The Aquired Immune Deficiency Syndrome (AIDS) is a terrible disease. Caused by the Human Immunodeficiency Virus (HIV), the disease has become an epidemic in parts of the world—particularly in Africa and in certain inner-city communities in places like Washington, DC. While there had been long-term concern about AIDS becoming a worldwide pandemic, perhaps with the potential to decimate the species, the reality has not been nearly so bad (except, again, in certain places). The Independent reports that the World Health Organization (WHO) now admits there will likely be no AIDS pandemic in the heterosexual population outside of Africa.

The AIDS epidemic in the United States kicked-off by primarily affecting homosexual communities, leading to its erroneous categorization as a ‘gay disease’ in the early days. While AIDS is not a ‘gay disease’, the nature of the disease does indeed cause it to spread easier and faster through sexual transmission in homosexual communities than in heterosexual communities. This is not ‘anti-gay’, this is a scientific fact. Sexual preference has no affect on nonsexual transmission through tainted blood, needle sharing, or to a child during pregnancy.

In sexual transmission of AIDS, the ‘receptive’ partner is significantly more likely to become infected than an ‘insertive’ partner. In other words, in heterosexual couples, an infected man is very likely to spread the disease to an uninfected woman during unprotected vaginal intercourse. An infected woman is significantly less likely to spread the disease to an uninfected man, assuming he has no open sores due to other sexually transmitted diseases. The risk is higher when engaging in anal intercourse, but the same receptive vs. insertive differences apply.

Because of the nature of the disease’s spread and the nature of heterosexual sex, people who are exclusively heterosexual—even if engaging in promiscuous, unprotected sex with women—are not especially likely to get AIDS (unless they’re needle-sharing drug users). It can happen, certainly, but men are unlikely to catch AIDS by having sex with women (as the insertive partner), which means relatively few heterosexual men will get the disease, which means relatively few heterosexual women will receive the disease if they sleep with exclusively heterosexual partners.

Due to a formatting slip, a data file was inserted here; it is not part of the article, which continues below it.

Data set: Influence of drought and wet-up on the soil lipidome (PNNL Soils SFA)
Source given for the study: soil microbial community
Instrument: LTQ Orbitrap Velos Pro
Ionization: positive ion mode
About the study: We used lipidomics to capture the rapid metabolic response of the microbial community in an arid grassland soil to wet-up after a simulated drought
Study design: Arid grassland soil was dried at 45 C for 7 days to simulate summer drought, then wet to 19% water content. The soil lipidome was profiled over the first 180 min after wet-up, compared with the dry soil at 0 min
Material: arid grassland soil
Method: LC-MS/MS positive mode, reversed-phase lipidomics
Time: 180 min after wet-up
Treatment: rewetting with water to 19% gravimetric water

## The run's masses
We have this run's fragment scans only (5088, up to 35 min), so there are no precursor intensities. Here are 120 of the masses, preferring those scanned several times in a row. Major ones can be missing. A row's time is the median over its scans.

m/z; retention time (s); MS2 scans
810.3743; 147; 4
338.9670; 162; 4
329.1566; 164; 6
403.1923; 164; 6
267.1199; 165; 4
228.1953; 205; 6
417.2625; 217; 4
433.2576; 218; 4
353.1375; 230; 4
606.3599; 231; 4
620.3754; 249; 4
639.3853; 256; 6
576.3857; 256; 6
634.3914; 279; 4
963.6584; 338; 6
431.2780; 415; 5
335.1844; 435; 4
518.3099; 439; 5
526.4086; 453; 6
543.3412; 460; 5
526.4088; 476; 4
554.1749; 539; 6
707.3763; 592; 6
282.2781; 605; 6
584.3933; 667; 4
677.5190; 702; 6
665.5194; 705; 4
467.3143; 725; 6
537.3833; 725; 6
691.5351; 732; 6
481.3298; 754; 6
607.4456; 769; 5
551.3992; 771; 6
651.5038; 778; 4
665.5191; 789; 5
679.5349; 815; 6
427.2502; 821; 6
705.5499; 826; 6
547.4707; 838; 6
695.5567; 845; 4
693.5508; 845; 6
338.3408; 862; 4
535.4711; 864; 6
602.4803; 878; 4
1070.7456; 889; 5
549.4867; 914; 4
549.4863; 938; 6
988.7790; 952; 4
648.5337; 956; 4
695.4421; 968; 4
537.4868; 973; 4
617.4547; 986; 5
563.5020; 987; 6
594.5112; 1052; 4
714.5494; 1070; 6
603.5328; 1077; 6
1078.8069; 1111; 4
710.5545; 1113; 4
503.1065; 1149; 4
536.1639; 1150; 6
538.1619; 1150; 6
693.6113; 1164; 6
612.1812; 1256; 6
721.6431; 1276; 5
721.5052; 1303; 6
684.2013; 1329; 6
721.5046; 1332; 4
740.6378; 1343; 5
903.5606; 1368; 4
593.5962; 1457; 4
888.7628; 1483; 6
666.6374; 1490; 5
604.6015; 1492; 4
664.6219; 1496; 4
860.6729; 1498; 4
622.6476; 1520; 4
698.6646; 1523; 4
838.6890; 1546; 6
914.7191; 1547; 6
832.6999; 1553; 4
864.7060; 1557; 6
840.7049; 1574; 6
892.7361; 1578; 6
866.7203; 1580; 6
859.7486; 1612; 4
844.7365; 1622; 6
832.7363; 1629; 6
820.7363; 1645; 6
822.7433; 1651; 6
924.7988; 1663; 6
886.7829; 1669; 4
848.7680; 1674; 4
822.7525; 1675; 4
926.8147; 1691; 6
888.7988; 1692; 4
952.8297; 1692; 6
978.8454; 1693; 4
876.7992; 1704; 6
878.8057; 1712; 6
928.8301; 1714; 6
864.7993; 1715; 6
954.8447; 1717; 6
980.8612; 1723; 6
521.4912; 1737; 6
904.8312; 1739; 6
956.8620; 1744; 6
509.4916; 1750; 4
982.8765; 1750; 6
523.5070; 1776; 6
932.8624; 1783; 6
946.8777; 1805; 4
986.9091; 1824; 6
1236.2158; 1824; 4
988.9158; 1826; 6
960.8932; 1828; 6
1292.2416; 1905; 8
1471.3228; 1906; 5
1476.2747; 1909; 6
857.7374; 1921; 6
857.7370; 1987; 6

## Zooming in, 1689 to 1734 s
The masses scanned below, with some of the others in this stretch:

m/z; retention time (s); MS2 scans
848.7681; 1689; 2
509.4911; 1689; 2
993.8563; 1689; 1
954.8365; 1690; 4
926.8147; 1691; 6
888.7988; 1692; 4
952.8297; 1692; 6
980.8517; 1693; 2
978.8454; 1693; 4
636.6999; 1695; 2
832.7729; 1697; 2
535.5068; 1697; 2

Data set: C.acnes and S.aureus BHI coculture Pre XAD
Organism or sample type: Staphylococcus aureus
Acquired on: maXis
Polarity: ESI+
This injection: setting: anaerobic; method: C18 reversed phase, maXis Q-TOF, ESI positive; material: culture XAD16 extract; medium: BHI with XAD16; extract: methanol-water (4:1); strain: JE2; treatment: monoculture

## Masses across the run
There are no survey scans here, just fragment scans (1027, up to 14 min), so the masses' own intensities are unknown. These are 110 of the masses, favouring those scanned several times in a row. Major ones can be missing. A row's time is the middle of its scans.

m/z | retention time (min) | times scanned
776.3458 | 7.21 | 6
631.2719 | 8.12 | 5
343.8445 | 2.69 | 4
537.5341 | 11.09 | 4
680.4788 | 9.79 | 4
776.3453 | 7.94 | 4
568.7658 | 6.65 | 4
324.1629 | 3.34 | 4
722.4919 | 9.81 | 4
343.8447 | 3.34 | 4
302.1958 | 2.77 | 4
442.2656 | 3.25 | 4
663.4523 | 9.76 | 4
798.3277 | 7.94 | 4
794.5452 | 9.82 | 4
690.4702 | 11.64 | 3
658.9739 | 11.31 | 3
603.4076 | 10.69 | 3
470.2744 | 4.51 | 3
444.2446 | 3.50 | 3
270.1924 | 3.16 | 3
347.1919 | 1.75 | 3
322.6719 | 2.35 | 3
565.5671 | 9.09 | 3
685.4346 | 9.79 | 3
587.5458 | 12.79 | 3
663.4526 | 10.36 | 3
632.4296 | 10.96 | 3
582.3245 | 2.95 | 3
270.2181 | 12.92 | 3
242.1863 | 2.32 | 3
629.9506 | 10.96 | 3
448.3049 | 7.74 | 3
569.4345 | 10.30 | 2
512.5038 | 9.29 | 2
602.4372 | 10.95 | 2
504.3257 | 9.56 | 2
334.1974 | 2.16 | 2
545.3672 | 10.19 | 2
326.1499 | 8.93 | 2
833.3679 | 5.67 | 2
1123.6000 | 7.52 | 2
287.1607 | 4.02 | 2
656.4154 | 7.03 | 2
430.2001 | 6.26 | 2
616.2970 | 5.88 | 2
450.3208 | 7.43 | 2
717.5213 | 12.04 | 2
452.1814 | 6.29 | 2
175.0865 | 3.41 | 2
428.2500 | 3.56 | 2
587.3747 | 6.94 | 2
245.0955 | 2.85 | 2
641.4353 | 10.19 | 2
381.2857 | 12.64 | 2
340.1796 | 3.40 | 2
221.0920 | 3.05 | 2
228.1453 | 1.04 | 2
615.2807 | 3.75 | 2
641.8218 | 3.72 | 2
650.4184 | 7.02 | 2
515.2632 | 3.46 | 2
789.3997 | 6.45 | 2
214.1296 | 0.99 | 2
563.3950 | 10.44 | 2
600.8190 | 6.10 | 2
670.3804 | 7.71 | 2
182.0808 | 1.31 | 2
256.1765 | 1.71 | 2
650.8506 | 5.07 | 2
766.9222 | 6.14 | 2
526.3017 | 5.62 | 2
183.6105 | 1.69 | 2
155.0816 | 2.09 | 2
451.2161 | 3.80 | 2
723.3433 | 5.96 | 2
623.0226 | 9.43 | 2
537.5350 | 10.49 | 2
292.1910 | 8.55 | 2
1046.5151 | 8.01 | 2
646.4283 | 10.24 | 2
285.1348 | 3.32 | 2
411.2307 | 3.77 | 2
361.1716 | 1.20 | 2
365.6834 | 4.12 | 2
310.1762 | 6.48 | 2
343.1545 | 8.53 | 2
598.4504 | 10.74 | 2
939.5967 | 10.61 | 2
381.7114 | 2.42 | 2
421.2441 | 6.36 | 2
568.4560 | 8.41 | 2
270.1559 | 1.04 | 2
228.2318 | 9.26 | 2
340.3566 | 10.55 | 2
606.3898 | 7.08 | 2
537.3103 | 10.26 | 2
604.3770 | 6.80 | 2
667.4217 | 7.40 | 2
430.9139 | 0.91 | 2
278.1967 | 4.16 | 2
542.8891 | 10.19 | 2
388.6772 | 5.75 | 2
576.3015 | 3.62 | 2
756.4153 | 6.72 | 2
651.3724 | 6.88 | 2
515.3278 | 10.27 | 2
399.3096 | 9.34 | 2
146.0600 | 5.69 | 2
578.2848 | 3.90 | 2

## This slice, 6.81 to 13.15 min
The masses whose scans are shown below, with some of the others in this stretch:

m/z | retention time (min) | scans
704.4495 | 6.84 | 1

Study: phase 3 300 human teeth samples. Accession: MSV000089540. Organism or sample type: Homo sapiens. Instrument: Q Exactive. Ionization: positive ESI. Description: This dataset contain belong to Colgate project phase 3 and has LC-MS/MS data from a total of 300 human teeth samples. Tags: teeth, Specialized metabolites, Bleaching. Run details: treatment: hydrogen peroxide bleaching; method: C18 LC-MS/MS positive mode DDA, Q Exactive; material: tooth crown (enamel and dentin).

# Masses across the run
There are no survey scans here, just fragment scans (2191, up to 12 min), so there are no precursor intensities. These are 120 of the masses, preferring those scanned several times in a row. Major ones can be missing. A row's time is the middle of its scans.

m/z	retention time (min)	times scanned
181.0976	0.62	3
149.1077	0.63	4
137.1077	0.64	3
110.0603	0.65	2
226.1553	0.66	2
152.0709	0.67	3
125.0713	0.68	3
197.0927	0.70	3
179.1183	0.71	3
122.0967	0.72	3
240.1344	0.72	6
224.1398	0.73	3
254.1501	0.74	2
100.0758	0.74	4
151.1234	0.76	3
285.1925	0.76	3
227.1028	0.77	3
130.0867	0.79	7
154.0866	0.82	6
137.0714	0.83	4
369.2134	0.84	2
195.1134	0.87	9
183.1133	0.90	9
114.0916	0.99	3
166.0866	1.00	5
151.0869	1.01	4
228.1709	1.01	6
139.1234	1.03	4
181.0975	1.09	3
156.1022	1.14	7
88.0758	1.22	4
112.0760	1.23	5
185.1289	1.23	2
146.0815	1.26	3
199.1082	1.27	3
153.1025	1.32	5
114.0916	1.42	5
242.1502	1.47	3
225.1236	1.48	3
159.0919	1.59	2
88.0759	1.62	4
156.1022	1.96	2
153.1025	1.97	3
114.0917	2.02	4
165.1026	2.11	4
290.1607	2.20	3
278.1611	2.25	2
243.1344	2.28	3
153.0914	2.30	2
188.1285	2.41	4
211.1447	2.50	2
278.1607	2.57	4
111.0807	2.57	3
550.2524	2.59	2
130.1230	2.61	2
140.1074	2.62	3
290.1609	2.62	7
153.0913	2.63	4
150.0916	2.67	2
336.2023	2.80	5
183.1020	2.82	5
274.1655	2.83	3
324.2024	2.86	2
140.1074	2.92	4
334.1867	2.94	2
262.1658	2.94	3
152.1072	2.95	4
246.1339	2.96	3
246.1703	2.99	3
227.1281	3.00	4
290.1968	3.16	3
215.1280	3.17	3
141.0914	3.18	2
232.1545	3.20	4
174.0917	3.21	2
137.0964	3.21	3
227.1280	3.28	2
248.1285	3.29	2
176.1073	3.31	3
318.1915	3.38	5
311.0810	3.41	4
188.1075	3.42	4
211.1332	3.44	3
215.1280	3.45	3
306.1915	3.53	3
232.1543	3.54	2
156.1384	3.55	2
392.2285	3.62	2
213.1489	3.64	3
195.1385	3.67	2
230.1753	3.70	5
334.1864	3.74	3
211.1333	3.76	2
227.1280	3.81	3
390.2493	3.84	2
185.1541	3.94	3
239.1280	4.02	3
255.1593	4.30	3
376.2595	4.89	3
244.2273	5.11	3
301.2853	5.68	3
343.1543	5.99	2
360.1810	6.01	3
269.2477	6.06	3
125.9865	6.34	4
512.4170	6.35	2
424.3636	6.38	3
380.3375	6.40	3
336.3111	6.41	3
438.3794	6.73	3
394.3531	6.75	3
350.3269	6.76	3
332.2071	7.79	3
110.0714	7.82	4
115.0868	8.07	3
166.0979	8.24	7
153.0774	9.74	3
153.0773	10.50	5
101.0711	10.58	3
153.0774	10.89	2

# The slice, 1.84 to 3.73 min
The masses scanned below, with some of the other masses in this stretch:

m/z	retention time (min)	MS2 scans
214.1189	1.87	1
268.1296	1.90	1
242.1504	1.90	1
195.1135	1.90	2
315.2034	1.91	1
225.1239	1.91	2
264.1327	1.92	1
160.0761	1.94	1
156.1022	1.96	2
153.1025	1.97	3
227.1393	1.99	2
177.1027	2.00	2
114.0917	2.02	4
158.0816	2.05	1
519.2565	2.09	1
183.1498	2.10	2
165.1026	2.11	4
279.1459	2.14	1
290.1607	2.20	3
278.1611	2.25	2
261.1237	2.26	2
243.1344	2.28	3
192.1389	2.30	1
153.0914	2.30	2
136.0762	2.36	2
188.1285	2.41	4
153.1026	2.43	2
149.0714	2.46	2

Homosexual sex behavior, on the other hand, is quite prone to the transmission of AIDS. Often, both partners are receptive, and sexual activities often include anal sex. Both increase the likelihood of the disease spreading, which is a large part of why AIDS spread like wildfire in homosexual communities early on. Again, this does not make AIDS a ‘gay disease’. It simply means that unprotected homosexual sex can be more likely to spread AIDS than unprotected heterosexual sex and, as a result, AIDS remains more common in homosexual or mixed-sexual circles and communities than in exclusively heterosexual ones.

This does not mean that heterosexual people can have promiscuous, unprotected sex without worry. First of all, there are plenty of people out there (whether publicly bisexual or not) who are not exclusively heterosexual. A man can be infected during homosexual sex, then spread the disease through heterosexual vaginal intercourse with women. Furthermore, just because the insertive partner is significantly less likely to be infected, it can still happen.

Ultimately, the best protection against AIDS is abstinence until lifelong, heterosexual marriage, and monogamy during the marriage. That sounds good in theory, but I’m not so naive to believe it’s practical in real life for most people (as much as I might wish it were). Most hormone-raging teenagers will have sex before marriage, and most people will have had multiple partners during their life whether of the same or opposite sex. The second best protection against AIDS is the consistent use of condoms when engaging in pre- or extra-marital sex.

While the morality of contraception is debatable, especially running afoul of the teachings of the Roman Catholic Church, condom use is preferable to continued spread of AIDS in instances where people commit the sin of pre- or extra-marital sex (which, one would assume, shouldn’t be procreative) or homosexual sex (which can’t be procreative). It is the lesser of two evils, the greater evil being AIDS and its potential spread to future sex partners.

Scott Bradford has been building web sites and using them to say what he thinks since 1995, which tended to get him in trouble with power-tripping assistant principals at the time. He holds a bachelor’s degree in Public Administration from George Mason University, but has spent most of his career (so far) working on public- and private-sector web sites. He is not a member of any political party, and brands himself an ‘independent constitutional conservative.’ In addition to holding down a day job and blogging about challenging subjects like politics, religion, and technology, Scott is also a devout Catholic, gun-owner, bike rider, and music lover with a wife, two cats, and a dog.